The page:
President Barack Obama and Republican challenger Mitt Romney aggressively challenged each other Tuesday night in their second debate, with more than 90 minutes of sharp attacks, interrupted answers and testy exchanges over the economy, taxes, immigration and energy.

The president's partisans were likely pleased with his tough-minded rebound from his tepid and much-maligned performance in the first debate earlier this month. Romney backers will be pleased with his continued willingness to confront his rival.

Trying hard to erase the memory of his initial debate performance, Obama came on strong Tuesday, forcefully challenging Romney's stands.

Romney countered just as vigorously by attempting to reinforce the confident, determined image he showed during their first matchup. The Republican challenger also aimed to show that his conservatism has a compassionate hue and to dispel the notion that he's a wealthy, out-of-touch patrician.

Their second and perhaps pivotal debate had Obama and Romney fighting constantly, sometimes interrupting, and sometimes talking and correcting each other at the same time.

Obama began the debate by quickly attacking Romney on his economic plan, his solution to high gasoline prices and his failure to support the auto industry bailout. Romney recommended bankruptcy for the automakers in 2008.

Don't believe Romney has a five-point plan to help the economy, Obama said. He has a one-point plan, he said - "you can invest in a company, bankrupt it, lay off the workers and still make money ... that's exactly the philosophy we've seen in place for the last decade."

Romney fired right back, and would time and time again.

"It's not going to be like the last four years," he said. "The middle class has been crushed over the last four years, and jobs have been too scarce. I know what it takes to bring them back, and I'm going to do that."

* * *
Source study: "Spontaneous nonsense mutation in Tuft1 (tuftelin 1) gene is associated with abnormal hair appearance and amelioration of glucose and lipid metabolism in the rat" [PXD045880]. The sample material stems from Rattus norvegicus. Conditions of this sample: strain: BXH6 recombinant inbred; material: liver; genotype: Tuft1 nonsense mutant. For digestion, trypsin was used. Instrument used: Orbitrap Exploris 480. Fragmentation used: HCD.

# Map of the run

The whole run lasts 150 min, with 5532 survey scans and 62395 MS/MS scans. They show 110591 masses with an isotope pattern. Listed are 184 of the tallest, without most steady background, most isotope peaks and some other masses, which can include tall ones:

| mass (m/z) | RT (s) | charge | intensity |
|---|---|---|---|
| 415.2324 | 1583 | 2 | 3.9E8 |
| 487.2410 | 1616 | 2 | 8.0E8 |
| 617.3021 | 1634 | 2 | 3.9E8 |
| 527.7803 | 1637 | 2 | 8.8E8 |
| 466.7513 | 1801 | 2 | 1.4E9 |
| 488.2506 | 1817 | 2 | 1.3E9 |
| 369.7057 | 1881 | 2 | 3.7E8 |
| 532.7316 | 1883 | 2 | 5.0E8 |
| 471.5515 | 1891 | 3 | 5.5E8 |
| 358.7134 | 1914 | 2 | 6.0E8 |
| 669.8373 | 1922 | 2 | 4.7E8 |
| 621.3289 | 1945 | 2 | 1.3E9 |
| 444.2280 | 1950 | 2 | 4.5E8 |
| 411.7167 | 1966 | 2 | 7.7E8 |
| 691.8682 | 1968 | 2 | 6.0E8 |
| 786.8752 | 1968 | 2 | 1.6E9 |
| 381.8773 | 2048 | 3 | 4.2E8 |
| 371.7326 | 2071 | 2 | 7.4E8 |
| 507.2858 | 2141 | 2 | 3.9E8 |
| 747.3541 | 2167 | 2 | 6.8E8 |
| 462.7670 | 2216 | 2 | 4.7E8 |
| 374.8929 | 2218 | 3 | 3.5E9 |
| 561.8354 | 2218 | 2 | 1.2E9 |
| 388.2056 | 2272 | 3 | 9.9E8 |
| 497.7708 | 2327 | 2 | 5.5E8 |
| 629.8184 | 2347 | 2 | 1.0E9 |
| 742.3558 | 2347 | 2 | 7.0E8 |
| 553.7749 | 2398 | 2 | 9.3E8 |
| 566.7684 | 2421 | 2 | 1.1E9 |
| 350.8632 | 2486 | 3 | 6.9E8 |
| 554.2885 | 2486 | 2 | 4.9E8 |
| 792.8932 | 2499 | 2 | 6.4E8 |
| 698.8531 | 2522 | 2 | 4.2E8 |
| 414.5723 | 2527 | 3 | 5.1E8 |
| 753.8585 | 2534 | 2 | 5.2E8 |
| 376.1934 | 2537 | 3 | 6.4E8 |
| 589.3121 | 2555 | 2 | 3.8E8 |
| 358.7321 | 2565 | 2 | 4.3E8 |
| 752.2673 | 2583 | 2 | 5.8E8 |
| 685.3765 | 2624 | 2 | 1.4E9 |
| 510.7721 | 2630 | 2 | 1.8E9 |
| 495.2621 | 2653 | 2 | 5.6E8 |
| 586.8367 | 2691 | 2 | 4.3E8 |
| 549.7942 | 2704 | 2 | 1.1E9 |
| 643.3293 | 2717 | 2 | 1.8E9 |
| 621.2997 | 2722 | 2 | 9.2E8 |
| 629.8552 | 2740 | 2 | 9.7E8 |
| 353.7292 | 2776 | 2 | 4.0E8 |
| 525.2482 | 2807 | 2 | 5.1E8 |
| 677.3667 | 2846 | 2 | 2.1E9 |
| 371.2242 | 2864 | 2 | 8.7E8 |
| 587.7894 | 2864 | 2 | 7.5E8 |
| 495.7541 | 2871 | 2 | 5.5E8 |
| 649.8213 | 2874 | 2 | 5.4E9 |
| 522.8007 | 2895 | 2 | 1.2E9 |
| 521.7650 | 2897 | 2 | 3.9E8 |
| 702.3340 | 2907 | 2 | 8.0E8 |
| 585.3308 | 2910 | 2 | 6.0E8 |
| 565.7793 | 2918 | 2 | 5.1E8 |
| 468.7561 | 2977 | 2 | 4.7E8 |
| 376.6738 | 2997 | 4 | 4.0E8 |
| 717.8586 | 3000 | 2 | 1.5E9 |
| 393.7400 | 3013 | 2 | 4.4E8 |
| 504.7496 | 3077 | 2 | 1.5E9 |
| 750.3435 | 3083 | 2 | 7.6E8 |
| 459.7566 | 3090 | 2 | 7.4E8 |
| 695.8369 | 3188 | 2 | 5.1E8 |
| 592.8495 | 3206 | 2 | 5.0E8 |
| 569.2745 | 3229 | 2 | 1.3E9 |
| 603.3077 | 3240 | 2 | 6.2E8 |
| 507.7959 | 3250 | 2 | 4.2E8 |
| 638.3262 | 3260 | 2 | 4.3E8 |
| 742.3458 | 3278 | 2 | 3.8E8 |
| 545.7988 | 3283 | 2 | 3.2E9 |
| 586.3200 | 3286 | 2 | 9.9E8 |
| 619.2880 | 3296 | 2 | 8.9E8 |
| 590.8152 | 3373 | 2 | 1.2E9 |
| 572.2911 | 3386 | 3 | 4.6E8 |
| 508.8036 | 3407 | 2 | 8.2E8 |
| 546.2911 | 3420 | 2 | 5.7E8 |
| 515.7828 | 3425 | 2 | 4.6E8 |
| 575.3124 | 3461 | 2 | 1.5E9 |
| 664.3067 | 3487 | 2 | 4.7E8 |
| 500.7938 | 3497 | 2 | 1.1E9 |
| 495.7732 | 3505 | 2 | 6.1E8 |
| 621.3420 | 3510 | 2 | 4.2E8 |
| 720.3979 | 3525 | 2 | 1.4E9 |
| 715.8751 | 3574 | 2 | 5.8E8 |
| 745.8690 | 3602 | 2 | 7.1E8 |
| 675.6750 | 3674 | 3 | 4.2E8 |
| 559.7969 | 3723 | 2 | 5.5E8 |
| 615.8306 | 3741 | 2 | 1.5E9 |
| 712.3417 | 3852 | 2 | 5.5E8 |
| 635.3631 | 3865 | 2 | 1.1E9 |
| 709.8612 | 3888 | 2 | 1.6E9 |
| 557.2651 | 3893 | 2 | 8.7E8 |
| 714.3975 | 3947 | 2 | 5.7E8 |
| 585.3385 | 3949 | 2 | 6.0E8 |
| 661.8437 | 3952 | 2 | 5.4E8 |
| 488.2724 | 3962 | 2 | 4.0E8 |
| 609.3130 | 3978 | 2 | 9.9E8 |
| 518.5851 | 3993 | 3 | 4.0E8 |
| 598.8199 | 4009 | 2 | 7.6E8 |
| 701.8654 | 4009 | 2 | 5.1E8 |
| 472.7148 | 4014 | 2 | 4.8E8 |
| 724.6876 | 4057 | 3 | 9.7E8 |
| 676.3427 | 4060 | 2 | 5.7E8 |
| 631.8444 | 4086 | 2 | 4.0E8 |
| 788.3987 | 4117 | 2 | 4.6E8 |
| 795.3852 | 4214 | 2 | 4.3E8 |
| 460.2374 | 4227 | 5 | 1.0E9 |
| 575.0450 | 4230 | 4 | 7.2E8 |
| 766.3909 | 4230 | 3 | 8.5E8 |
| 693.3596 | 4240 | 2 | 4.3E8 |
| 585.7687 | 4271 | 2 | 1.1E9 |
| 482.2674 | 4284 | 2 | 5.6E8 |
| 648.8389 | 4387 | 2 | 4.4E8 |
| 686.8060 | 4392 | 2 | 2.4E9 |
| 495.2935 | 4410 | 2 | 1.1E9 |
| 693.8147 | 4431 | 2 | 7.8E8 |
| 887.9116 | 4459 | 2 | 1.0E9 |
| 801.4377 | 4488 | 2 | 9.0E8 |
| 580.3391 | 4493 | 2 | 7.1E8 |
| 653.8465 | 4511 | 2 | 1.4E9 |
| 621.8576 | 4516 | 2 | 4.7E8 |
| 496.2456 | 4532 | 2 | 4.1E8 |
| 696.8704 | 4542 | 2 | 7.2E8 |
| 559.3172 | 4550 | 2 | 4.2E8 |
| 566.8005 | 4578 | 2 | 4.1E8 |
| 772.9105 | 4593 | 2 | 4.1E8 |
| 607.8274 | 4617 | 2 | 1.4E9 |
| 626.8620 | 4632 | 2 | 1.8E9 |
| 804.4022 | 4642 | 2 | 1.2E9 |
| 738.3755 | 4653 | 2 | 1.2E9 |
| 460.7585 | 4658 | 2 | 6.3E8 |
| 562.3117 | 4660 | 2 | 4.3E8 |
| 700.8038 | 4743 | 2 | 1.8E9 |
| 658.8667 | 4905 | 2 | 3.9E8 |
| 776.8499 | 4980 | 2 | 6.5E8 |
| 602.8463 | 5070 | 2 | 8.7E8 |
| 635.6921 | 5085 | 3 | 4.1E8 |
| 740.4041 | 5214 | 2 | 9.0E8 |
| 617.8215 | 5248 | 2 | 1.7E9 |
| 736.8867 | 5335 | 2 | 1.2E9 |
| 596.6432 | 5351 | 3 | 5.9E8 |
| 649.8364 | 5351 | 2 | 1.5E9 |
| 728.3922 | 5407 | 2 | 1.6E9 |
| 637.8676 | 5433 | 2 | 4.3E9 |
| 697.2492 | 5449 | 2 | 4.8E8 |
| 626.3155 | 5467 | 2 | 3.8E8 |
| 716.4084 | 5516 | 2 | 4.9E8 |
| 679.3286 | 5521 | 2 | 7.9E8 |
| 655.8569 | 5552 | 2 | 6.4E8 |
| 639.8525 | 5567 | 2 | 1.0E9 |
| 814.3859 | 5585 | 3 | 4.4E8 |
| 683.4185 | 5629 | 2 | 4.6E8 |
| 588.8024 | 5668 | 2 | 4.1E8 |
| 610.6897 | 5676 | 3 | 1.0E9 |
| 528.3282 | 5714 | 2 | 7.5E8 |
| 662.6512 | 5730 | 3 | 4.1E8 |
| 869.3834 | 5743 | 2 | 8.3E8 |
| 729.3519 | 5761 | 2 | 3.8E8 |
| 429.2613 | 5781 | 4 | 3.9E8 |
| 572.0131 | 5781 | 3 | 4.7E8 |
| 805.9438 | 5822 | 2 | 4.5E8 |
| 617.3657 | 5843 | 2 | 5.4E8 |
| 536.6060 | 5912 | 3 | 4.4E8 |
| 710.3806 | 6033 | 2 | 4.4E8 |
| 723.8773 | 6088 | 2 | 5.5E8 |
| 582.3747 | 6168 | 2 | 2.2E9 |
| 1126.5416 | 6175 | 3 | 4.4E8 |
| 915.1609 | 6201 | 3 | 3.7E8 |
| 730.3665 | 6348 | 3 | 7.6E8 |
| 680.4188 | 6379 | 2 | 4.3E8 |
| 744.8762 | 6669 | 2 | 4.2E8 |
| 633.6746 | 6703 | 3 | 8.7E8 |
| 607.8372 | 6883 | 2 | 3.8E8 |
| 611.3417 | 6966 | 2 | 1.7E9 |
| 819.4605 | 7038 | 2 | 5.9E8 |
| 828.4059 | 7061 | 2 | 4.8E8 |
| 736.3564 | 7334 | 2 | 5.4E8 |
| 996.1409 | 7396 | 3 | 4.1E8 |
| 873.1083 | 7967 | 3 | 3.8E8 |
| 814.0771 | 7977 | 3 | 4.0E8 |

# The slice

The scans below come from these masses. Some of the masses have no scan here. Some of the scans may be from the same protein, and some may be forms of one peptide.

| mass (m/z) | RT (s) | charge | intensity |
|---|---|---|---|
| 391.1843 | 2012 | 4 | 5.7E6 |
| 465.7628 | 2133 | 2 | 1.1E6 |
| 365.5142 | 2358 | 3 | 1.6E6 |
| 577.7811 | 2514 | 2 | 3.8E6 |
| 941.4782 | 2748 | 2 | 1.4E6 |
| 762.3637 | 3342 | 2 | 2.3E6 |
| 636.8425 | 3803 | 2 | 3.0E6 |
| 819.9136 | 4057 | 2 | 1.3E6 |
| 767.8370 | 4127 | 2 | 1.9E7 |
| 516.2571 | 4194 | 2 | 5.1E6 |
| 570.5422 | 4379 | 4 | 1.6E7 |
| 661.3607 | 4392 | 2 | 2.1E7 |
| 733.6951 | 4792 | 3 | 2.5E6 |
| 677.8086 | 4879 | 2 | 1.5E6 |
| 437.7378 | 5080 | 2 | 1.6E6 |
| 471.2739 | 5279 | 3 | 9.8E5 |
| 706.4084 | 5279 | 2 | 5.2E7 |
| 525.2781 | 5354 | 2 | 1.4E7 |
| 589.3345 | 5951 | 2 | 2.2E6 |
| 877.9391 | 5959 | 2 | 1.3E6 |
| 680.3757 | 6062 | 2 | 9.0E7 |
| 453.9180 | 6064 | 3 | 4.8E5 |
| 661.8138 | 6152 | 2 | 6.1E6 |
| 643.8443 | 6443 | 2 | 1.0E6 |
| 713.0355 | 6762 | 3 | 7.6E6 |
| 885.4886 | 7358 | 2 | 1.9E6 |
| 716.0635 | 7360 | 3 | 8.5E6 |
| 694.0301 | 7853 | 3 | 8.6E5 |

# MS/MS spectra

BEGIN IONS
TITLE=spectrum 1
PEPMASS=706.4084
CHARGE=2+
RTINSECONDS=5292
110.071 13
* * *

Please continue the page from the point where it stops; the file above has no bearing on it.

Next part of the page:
The candidates debated in a town hall format that allowed them to walk around the stage, address the voters directly and stand almost next to each other as they parried back and forth. Questions came from undecided voters from the New York City area selected by the Gallup Organization. CNN's Candy Crowley, the first woman in 20 years to moderate a presidential debate, regularly followed up the participants' questions and candidates' answers with questions of her own, pressing for more detail.

The stakes for this second meeting were high. Romney is credited with winning the first faceoff Oct. 3, and another stumble by Obama could have doused any momentum his campaign spent months to build.

But the president was much feistier from the outset Tuesday night in a debate that seemed to include every incendiary issue of the domestic agenda.

Foreign policy only came up once, but it involved a question that's dogged the Obama administration for more than a month.

The president was asked why his administration did not provide more security in Libya prior to a terrorist attack that led to the death of four Americans, including the U.S. ambassador, at the Benghazi consulate.

Last week, a State Department official told Congress that she had received requests for more security in Benghazi but that she had rejected them because the department wanted to train Libyans to handle the duties.

Obama had a stern look. "No one is more concerned about their safety than I am," he said.

Though Secretary of State Hillary Rodham Clinton this week said she took responsibility for the administration handling of the attack, Obama said that he was ultimately responsible. "I'm the president and I'm always responsible," Obama said.

Romney blamed Obama for his administration's constantly fluctuating explanation of the attack and said the president was too busy campaigning to fully deal with it. For days, senior officials had painted the attack as in tandem with mob violence that broke out in other parts of the Islamic world that day in response to an anti-Muslim video.